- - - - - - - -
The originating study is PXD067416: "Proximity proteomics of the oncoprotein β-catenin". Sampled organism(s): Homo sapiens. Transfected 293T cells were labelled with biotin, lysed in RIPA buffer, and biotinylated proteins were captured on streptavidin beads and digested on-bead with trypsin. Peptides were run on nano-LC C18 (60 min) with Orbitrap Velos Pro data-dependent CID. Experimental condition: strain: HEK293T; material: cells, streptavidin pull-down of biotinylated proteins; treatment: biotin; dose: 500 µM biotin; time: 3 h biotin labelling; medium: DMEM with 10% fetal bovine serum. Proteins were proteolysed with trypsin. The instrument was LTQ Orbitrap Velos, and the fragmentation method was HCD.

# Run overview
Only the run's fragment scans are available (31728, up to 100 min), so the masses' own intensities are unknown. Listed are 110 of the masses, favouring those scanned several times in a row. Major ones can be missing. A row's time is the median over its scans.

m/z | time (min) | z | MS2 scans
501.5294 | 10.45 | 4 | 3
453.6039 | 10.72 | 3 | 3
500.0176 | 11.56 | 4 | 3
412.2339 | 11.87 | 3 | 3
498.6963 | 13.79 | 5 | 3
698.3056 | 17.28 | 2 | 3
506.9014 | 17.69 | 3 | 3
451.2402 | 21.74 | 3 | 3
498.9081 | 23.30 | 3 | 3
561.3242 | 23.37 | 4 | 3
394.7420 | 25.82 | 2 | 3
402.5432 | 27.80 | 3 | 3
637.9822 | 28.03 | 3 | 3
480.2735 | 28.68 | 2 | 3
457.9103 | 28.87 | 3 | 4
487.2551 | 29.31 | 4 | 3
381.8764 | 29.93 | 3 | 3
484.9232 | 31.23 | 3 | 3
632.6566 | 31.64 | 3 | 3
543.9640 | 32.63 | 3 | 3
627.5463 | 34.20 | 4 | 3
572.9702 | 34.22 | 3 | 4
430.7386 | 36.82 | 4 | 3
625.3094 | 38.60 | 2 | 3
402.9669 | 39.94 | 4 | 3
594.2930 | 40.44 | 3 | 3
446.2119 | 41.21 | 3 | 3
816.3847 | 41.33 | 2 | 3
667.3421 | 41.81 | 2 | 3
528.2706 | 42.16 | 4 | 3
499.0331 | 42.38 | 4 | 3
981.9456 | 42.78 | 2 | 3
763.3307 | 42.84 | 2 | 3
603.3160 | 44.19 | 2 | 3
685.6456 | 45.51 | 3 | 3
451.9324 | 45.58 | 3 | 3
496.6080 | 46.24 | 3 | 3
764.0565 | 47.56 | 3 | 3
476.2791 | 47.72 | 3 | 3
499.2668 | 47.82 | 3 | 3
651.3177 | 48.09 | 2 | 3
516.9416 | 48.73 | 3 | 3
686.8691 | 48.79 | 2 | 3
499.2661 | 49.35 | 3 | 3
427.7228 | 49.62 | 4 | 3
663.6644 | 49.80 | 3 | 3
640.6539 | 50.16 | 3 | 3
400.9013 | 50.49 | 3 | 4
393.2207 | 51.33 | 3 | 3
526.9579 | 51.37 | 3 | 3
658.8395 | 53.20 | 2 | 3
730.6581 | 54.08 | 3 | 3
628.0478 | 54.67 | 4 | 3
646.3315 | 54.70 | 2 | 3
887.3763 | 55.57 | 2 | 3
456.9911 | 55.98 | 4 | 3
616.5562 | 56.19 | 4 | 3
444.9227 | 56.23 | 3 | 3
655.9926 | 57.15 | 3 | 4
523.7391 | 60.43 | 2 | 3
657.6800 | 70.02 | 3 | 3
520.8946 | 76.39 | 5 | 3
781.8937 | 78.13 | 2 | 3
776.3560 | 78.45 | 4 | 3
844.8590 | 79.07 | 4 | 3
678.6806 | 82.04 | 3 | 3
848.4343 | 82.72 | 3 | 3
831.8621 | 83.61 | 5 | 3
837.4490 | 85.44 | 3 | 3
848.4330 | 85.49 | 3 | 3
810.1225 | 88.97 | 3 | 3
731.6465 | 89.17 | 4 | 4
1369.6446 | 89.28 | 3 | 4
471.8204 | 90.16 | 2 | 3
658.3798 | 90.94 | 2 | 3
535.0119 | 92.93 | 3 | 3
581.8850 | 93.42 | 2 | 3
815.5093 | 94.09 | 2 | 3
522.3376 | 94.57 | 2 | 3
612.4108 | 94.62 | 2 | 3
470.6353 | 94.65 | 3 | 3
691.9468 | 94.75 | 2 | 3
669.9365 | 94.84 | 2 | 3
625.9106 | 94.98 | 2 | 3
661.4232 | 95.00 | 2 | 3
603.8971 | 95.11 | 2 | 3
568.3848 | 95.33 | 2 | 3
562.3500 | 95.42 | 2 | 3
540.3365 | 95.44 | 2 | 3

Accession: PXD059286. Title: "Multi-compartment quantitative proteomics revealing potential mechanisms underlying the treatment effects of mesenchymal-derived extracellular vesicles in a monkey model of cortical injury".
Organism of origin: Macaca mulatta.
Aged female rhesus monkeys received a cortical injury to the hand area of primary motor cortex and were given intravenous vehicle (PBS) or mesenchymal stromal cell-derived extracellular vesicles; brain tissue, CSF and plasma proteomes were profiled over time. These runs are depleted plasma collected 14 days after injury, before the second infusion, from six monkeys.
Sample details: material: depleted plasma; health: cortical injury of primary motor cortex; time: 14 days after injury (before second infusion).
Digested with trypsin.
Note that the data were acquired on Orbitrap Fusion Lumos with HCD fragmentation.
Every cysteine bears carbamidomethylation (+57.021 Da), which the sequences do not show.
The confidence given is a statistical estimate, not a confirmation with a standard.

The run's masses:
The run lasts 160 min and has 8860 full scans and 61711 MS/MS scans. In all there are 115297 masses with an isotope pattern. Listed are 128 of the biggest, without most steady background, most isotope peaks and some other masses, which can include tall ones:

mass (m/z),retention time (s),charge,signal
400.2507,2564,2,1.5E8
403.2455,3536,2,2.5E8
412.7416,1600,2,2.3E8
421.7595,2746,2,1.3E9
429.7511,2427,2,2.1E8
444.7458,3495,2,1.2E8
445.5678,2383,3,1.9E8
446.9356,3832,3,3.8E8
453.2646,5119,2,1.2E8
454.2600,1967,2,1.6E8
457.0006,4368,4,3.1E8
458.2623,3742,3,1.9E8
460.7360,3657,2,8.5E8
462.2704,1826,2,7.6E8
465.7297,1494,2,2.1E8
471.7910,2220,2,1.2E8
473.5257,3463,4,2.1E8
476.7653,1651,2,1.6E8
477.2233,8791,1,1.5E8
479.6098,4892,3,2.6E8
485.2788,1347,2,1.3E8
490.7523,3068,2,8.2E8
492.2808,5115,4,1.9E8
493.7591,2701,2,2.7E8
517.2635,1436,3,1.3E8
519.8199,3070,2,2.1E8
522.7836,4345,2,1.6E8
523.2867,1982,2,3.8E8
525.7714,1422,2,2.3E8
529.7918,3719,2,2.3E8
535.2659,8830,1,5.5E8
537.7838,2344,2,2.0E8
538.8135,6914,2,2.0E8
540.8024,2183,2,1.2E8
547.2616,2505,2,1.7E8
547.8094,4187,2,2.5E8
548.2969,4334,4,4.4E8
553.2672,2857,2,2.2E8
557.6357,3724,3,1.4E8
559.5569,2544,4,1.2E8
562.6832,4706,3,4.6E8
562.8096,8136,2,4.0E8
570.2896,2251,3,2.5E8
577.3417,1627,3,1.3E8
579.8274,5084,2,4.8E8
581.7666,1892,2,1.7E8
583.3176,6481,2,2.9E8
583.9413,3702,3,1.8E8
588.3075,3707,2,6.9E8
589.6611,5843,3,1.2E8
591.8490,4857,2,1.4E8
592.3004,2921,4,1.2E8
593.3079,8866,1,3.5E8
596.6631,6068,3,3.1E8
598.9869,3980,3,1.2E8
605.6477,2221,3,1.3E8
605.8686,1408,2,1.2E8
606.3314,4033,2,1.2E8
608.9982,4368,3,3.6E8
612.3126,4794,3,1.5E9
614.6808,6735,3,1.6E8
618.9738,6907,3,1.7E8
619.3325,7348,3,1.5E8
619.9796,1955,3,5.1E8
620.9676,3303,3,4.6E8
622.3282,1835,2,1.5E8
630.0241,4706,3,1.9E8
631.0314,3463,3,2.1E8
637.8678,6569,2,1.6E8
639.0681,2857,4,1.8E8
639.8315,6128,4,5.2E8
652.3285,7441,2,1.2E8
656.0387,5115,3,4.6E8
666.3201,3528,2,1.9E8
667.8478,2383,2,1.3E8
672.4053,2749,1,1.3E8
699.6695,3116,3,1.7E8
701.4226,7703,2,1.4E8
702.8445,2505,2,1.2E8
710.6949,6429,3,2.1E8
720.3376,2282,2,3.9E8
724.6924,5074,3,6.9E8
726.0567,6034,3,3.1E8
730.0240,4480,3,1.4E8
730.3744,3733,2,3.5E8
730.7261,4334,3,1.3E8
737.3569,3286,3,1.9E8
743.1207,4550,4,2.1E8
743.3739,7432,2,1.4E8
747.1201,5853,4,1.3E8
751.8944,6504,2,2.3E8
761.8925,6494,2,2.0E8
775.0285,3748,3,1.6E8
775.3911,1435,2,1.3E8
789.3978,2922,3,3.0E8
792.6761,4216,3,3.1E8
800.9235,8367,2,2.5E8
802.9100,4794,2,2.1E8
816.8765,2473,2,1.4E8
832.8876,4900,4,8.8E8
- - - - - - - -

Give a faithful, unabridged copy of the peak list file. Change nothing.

The originating study is PXD067416: "Proximity proteomics of the oncoprotein β-catenin". Sampled organism(s): Homo sapiens. Transfected 293T cells were labelled with biotin, lysed in RIPA buffer, and biotinylated proteins were captured on streptavidin beads and digested on-bead with trypsin. Peptides were run on nano-LC C18 (60 min) with Orbitrap Velos Pro data-dependent CID. Experimental condition: strain: HEK293T; material: cells, streptavidin pull-down of biotinylated proteins; treatment: biotin; dose: 500 µM biotin; time: 3 h biotin labelling; medium: DMEM with 10% fetal bovine serum. Proteins were proteolysed with trypsin. The instrument was LTQ Orbitrap Velos, and the fragmentation method was HCD.

# Run overview
Only the run's fragment scans are available (31728, up to 100 min), so the masses' own intensities are unknown. Listed are 110 of the masses, favouring those scanned several times in a row. Major ones can be missing. A row's time is the median over its scans.

m/z | time (min) | z | MS2 scans
501.5294 | 10.45 | 4 | 3
453.6039 | 10.72 | 3 | 3
500.0176 | 11.56 | 4 | 3
412.2339 | 11.87 | 3 | 3
498.6963 | 13.79 | 5 | 3
698.3056 | 17.28 | 2 | 3
506.9014 | 17.69 | 3 | 3
451.2402 | 21.74 | 3 | 3
498.9081 | 23.30 | 3 | 3
561.3242 | 23.37 | 4 | 3
394.7420 | 25.82 | 2 | 3
402.5432 | 27.80 | 3 | 3
637.9822 | 28.03 | 3 | 3
480.2735 | 28.68 | 2 | 3
457.9103 | 28.87 | 3 | 4
487.2551 | 29.31 | 4 | 3
381.8764 | 29.93 | 3 | 3
484.9232 | 31.23 | 3 | 3
632.6566 | 31.64 | 3 | 3
543.9640 | 32.63 | 3 | 3
627.5463 | 34.20 | 4 | 3
572.9702 | 34.22 | 3 | 4
430.7386 | 36.82 | 4 | 3
625.3094 | 38.60 | 2 | 3
402.9669 | 39.94 | 4 | 3
594.2930 | 40.44 | 3 | 3
446.2119 | 41.21 | 3 | 3
816.3847 | 41.33 | 2 | 3
667.3421 | 41.81 | 2 | 3
528.2706 | 42.16 | 4 | 3
499.0331 | 42.38 | 4 | 3
981.9456 | 42.78 | 2 | 3
763.3307 | 42.84 | 2 | 3
603.3160 | 44.19 | 2 | 3
685.6456 | 45.51 | 3 | 3
451.9324 | 45.58 | 3 | 3
496.6080 | 46.24 | 3 | 3
764.0565 | 47.56 | 3 | 3
476.2791 | 47.72 | 3 | 3
499.2668 | 47.82 | 3 | 3
651.3177 | 48.09 | 2 | 3
516.9416 | 48.73 | 3 | 3
686.8691 | 48.79 | 2 | 3
499.2661 | 49.35 | 3 | 3
427.7228 | 49.62 | 4 | 3
663.6644 | 49.80 | 3 | 3
640.6539 | 50.16 | 3 | 3
400.9013 | 50.49 | 3 | 4
393.2207 | 51.33 | 3 | 3
526.9579 | 51.37 | 3 | 3
658.8395 | 53.20 | 2 | 3
730.6581 | 54.08 | 3 | 3
628.0478 | 54.67 | 4 | 3
646.3315 | 54.70 | 2 | 3
887.3763 | 55.57 | 2 | 3
456.9911 | 55.98 | 4 | 3
616.5562 | 56.19 | 4 | 3
444.9227 | 56.23 | 3 | 3
655.9926 | 57.15 | 3 | 4
523.7391 | 60.43 | 2 | 3
657.6800 | 70.02 | 3 | 3
520.8946 | 76.39 | 5 | 3
781.8937 | 78.13 | 2 | 3
776.3560 | 78.45 | 4 | 3
844.8590 | 79.07 | 4 | 3
678.6806 | 82.04 | 3 | 3
848.4343 | 82.72 | 3 | 3
831.8621 | 83.61 | 5 | 3
837.4490 | 85.44 | 3 | 3
848.4330 | 85.49 | 3 | 3
810.1225 | 88.97 | 3 | 3
731.6465 | 89.17 | 4 | 4
1369.6446 | 89.28 | 3 | 4
471.8204 | 90.16 | 2 | 3
658.3798 | 90.94 | 2 | 3
535.0119 | 92.93 | 3 | 3
581.8850 | 93.42 | 2 | 3
815.5093 | 94.09 | 2 | 3
522.3376 | 94.57 | 2 | 3
612.4108 | 94.62 | 2 | 3
470.6353 | 94.65 | 3 | 3
691.9468 | 94.75 | 2 | 3
669.9365 | 94.84 | 2 | 3
625.9106 | 94.98 | 2 | 3
661.4232 | 95.00 | 2 | 3
603.8971 | 95.11 | 2 | 3
568.3848 | 95.33 | 2 | 3
562.3500 | 95.42 | 2 | 3
540.3365 | 95.44 | 2 | 3

Accession: PXD059286. Title: "Multi-compartment quantitative proteomics revealing potential mechanisms underlying the treatment effects of mesenchymal-derived extracellular vesicles in a monkey model of cortical injury".
Organism of origin: Macaca mulatta.
Aged female rhesus monkeys received a cortical injury to the hand area of primary motor cortex and were given intravenous vehicle (PBS) or mesenchymal stromal cell-derived extracellular vesicles; brain tissue, CSF and plasma proteomes were profiled over time. These runs are depleted plasma collected 14 days after injury, before the second infusion, from six monkeys.
Sample details: material: depleted plasma; health: cortical injury of primary motor cortex; time: 14 days after injury (before second infusion).
Digested with trypsin.
Note that the data were acquired on Orbitrap Fusion Lumos with HCD fragmentation.
Every cysteine bears carbamidomethylation (+57.021 Da), which the sequences do not show.
The confidence given is a statistical estimate, not a confirmation with a standard.

The run's masses:
The run lasts 160 min and has 8860 full scans and 61711 MS/MS scans. In all there are 115297 masses with an isotope pattern. Listed are 128 of the biggest, without most steady background, most isotope peaks and some other masses, which can include tall ones:

mass (m/z),retention time (s),charge,signal
400.2507,2564,2,1.5E8
403.2455,3536,2,2.5E8
412.7416,1600,2,2.3E8
421.7595,2746,2,1.3E9
429.7511,2427,2,2.1E8
444.7458,3495,2,1.2E8
445.5678,2383,3,1.9E8
446.9356,3832,3,3.8E8
453.2646,5119,2,1.2E8
454.2600,1967,2,1.6E8
457.0006,4368,4,3.1E8
458.2623,3742,3,1.9E8
460.7360,3657,2,8.5E8
462.2704,1826,2,7.6E8
465.7297,1494,2,2.1E8
471.7910,2220,2,1.2E8
473.5257,3463,4,2.1E8
476.7653,1651,2,1.6E8
477.2233,8791,1,1.5E8
479.6098,4892,3,2.6E8
485.2788,1347,2,1.3E8
490.7523,3068,2,8.2E8
492.2808,5115,4,1.9E8
493.7591,2701,2,2.7E8
517.2635,1436,3,1.3E8
519.8199,3070,2,2.1E8
522.7836,4345,2,1.6E8
523.2867,1982,2,3.8E8
525.7714,1422,2,2.3E8
529.7918,3719,2,2.3E8
535.2659,8830,1,5.5E8
537.7838,2344,2,2.0E8
538.8135,6914,2,2.0E8
540.8024,2183,2,1.2E8
547.2616,2505,2,1.7E8
547.8094,4187,2,2.5E8
548.2969,4334,4,4.4E8
553.2672,2857,2,2.2E8
557.6357,3724,3,1.4E8
559.5569,2544,4,1.2E8
562.6832,4706,3,4.6E8
562.8096,8136,2,4.0E8
570.2896,2251,3,2.5E8
577.3417,1627,3,1.3E8
579.8274,5084,2,4.8E8
581.7666,1892,2,1.7E8
583.3176,6481,2,2.9E8
583.9413,3702,3,1.8E8
588.3075,3707,2,6.9E8
589.6611,5843,3,1.2E8
591.8490,4857,2,1.4E8
592.3004,2921,4,1.2E8
593.3079,8866,1,3.5E8
596.6631,6068,3,3.1E8
598.9869,3980,3,1.2E8
605.6477,2221,3,1.3E8
605.8686,1408,2,1.2E8
606.3314,4033,2,1.2E8
608.9982,4368,3,3.6E8
612.3126,4794,3,1.5E9
614.6808,6735,3,1.6E8
618.9738,6907,3,1.7E8
619.3325,7348,3,1.5E8
619.9796,1955,3,5.1E8
620.9676,3303,3,4.6E8
622.3282,1835,2,1.5E8
630.0241,4706,3,1.9E8
631.0314,3463,3,2.1E8
637.8678,6569,2,1.6E8
639.0681,2857,4,1.8E8
639.8315,6128,4,5.2E8
652.3285,7441,2,1.2E8
656.0387,5115,3,4.6E8
666.3201,3528,2,1.9E8
667.8478,2383,2,1.3E8
672.4053,2749,1,1.3E8
699.6695,3116,3,1.7E8
701.4226,7703,2,1.4E8
702.8445,2505,2,1.2E8
710.6949,6429,3,2.1E8
720.3376,2282,2,3.9E8
724.6924,5074,3,6.9E8
726.0567,6034,3,3.1E8
730.0240,4480,3,1.4E8
730.3744,3733,2,3.5E8
730.7261,4334,3,1.3E8
737.3569,3286,3,1.9E8
743.1207,4550,4,2.1E8
743.3739,7432,2,1.4E8
747.1201,5853,4,1.3E8
751.8944,6504,2,2.3E8
761.8925,6494,2,2.0E8
775.0285,3748,3,1.6E8
775.3911,1435,2,1.3E8
789.3978,2922,3,3.0E8
792.6761,4216,3,3.1E8
800.9235,8367,2,2.5E8
802.9100,4794,2,2.1E8
816.8765,2473,2,1.4E8
832.8876,4900,4,8.8E8